Many of you have your hearts set on a particular breed of dog or cat. Sometimes it’s one you had when you were a kid, or one you were never allowed to have when you were a kid. Maybe it’s one you’ve chosen through weeks of internet research. Where will you go now to find that special new member of the family? Well, it’s largely a matter of deciding where not to go.


I’ve heard many accounts in my exam room, good and bad, about pet breeders. “Breeders” seem to fall into two categories: those who don this title to legitimize the quick production of pets for money, and those who grow into it over a lifetime of doing something that they truly love. Sadly, purebred pets are already quite prone to health problems, and those problems are magnified by pet merchants who are out for a quick buck. You’ll get a healthier, more social pet from someone who is devoted to improving the breed. How can you identify this person? It’s a good idea to seek advice from an animal expert that you trust, but there’s no substitute for your own firsthand observations.


If you are not invited to visit the premises where the pets are living right now, consider it a warning sign. If you are not allowed to meet at least one of the parents and the rest of the litter, there’s likely to be something wrong. Ask about the breed’s characteristics and any associated health problems. A good breeder will be able to recite these in her sleep. Testing has been developed for some of the most common health problems that run in the breed. Have these tests been performed on the parents, and is there documentation? Ask to see the papers. Does the breeder show interest in your household and how the pet will fit in, or does she seem more eager to unload the animal? Many careful breeders will feel the need to interview you—and perhaps your whole family—to ensure that a suitable match is being made. Don’t feel insulted; it’s just their way of protecting the little individual who is being adopted into your home. Most breeders send a packet of papers and resources home with new owners. Ask for a copy so that you can review this before making your decision. Will they provide a list of previous clients for you to call as references? That’s probably be the most valuable tool of all.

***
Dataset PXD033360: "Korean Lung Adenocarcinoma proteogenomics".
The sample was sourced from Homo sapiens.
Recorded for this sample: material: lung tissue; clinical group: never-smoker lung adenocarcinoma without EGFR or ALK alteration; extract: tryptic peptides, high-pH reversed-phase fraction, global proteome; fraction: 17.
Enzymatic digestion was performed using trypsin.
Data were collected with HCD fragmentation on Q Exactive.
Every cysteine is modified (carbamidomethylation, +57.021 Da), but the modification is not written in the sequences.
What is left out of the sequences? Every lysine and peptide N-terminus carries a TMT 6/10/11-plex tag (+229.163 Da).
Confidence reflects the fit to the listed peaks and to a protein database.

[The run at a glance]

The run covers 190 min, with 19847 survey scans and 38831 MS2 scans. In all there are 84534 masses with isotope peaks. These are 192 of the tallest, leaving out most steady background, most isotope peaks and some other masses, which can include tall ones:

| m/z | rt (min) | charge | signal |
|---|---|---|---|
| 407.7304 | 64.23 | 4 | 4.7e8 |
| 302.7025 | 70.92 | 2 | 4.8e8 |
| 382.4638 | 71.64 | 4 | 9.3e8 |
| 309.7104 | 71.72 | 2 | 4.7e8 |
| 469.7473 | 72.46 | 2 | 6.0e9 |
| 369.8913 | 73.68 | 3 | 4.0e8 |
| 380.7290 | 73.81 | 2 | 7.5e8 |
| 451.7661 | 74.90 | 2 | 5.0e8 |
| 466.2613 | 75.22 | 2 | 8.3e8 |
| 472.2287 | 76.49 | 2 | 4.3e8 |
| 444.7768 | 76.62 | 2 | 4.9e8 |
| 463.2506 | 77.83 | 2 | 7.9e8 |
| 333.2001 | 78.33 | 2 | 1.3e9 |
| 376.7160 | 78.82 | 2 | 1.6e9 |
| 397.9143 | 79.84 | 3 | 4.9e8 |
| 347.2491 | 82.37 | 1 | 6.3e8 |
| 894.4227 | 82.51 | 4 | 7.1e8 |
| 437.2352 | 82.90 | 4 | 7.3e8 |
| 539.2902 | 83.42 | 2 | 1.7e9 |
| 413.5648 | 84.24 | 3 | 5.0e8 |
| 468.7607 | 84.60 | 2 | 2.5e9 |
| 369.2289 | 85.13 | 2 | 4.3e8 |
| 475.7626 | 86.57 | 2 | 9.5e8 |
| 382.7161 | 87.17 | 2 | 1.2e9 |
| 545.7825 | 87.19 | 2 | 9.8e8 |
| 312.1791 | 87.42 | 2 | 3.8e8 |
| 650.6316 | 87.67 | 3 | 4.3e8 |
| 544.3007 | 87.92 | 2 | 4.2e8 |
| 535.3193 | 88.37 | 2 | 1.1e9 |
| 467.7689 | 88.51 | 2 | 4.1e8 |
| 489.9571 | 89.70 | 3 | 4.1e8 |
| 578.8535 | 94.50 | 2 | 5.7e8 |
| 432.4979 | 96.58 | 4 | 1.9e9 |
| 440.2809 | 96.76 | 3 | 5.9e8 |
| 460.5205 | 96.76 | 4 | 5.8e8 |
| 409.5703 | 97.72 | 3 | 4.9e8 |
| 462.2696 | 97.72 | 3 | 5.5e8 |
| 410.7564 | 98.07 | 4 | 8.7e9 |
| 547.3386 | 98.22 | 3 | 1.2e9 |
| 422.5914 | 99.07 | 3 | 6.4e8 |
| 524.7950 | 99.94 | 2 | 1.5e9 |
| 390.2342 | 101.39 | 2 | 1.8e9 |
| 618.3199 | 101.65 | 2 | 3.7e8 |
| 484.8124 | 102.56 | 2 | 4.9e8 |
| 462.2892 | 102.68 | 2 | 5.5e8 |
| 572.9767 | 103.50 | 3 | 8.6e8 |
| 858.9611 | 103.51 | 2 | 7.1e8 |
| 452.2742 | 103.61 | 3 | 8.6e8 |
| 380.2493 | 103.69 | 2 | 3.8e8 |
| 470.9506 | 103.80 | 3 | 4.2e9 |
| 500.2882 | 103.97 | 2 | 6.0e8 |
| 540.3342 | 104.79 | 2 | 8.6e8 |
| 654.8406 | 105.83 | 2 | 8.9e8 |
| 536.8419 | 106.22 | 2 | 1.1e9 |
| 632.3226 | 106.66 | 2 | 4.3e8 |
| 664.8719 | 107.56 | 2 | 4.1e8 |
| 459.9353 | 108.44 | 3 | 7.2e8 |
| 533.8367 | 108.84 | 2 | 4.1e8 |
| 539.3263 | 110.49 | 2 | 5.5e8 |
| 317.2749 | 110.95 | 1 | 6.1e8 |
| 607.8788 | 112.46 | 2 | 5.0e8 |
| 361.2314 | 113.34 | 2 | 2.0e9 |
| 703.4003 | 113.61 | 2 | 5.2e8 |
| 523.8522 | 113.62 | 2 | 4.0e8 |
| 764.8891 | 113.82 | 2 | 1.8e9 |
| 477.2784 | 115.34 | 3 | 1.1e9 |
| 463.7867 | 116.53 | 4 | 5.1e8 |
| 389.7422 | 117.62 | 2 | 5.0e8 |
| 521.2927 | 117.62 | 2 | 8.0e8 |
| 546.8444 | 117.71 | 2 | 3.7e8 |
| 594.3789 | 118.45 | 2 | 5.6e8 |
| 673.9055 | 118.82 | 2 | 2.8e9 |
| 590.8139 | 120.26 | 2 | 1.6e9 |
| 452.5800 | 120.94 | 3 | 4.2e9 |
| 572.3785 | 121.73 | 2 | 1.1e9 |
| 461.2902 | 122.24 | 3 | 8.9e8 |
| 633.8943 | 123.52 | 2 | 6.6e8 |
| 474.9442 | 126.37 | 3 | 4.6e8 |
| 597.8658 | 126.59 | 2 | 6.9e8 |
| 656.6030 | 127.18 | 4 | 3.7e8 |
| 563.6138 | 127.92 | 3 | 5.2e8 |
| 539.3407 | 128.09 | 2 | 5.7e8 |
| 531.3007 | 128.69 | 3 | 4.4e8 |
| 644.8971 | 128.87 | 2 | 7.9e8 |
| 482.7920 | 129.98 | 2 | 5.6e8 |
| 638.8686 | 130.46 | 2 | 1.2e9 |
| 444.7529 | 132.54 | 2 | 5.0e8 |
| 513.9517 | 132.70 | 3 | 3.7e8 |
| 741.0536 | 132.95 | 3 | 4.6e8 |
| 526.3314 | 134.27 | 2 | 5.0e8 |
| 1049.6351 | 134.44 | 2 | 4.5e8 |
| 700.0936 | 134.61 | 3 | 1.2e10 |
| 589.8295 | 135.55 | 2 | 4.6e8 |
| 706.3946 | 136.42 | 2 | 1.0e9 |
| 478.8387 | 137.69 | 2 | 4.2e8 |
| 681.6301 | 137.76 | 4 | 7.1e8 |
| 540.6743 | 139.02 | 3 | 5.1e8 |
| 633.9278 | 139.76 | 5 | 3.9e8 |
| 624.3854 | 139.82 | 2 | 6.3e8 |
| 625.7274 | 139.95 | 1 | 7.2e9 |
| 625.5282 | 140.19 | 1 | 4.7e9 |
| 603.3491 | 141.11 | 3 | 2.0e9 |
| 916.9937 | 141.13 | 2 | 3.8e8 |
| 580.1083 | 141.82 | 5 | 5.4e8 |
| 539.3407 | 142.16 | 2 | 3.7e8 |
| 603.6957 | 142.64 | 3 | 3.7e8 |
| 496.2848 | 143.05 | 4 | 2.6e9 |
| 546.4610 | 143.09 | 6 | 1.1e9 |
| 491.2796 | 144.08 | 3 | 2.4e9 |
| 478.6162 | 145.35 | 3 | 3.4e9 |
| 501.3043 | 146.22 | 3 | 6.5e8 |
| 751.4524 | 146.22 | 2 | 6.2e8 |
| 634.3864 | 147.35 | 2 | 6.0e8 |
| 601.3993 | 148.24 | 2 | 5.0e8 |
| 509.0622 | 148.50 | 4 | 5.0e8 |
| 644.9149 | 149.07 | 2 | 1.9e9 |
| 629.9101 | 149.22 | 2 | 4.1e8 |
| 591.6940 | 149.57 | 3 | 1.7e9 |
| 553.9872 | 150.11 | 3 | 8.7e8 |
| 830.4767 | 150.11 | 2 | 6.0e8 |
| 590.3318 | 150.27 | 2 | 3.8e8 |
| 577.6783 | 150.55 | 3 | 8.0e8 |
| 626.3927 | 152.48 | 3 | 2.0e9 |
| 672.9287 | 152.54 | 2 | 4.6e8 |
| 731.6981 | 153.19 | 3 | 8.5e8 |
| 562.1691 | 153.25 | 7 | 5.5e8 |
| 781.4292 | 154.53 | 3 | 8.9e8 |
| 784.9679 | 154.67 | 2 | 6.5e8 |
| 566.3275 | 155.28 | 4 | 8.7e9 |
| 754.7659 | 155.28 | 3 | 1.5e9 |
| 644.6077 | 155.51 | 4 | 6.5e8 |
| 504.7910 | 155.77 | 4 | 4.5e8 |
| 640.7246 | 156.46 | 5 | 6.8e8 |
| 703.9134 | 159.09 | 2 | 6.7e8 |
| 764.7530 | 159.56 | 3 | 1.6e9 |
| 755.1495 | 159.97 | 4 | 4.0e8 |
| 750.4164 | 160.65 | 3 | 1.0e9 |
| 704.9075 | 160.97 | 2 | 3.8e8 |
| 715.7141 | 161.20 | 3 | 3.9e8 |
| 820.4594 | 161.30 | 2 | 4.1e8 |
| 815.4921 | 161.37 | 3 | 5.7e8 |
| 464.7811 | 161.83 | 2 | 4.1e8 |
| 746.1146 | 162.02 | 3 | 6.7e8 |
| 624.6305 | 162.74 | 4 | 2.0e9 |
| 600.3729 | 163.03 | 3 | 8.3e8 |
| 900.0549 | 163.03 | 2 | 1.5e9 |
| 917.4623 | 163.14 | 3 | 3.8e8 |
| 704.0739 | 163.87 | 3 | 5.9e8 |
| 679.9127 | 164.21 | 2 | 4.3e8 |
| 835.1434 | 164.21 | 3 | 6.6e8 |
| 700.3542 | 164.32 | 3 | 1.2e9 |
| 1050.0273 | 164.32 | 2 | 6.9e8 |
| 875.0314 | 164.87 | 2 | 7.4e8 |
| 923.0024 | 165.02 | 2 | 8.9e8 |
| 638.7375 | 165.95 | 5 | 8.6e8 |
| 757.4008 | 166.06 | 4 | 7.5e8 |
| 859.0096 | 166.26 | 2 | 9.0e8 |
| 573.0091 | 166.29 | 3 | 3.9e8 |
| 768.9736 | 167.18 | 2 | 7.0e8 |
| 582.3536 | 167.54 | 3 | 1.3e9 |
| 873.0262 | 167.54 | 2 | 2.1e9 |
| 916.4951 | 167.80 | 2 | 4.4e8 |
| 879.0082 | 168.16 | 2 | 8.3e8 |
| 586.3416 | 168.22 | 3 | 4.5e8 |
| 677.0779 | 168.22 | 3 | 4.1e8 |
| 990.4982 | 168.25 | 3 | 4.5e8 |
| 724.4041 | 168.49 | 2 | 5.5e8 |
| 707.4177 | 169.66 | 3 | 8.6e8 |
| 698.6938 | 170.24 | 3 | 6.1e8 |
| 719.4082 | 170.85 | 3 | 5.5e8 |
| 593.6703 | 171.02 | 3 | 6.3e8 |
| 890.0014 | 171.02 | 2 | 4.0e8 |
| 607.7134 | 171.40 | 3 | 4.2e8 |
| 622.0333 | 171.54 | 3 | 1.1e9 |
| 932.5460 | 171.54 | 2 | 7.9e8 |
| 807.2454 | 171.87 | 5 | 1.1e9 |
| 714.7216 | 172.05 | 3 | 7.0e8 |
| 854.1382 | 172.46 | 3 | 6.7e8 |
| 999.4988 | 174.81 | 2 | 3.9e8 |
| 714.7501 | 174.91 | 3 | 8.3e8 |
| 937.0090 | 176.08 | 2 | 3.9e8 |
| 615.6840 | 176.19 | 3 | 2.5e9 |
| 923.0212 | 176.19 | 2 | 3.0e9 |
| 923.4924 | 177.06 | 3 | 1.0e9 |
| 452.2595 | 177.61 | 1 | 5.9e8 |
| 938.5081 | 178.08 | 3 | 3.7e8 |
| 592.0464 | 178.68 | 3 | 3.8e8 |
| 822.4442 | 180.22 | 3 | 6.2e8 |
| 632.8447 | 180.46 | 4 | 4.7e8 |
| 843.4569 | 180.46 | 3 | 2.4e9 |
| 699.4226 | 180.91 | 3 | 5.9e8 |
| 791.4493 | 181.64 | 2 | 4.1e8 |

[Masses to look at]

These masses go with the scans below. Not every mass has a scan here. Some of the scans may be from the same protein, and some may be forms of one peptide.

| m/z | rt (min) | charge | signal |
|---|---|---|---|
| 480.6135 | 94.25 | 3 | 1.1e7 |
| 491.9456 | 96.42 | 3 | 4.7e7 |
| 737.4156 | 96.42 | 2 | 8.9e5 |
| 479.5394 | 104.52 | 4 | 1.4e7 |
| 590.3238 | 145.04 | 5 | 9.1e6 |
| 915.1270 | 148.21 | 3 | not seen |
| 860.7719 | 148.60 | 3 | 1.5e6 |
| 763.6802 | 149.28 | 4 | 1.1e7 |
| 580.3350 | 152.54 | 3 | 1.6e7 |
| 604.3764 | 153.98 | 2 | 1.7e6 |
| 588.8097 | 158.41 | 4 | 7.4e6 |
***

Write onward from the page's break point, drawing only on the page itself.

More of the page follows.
I guess all purebred pets begin their lives at the home of a purebred pet breeder. Sometimes their path will take some twists and turns: about 25% of pets in the animal shelter are actually purebreds. Consider checking there on a routine basis; you may be able to rescue someone special from an unpleasant fate. Breed rescue organizations are also devoted to saving these animals and can often be found easily online. They’ll try to connect you with a dog or cat who needs your help.


Dr. M.S. Regan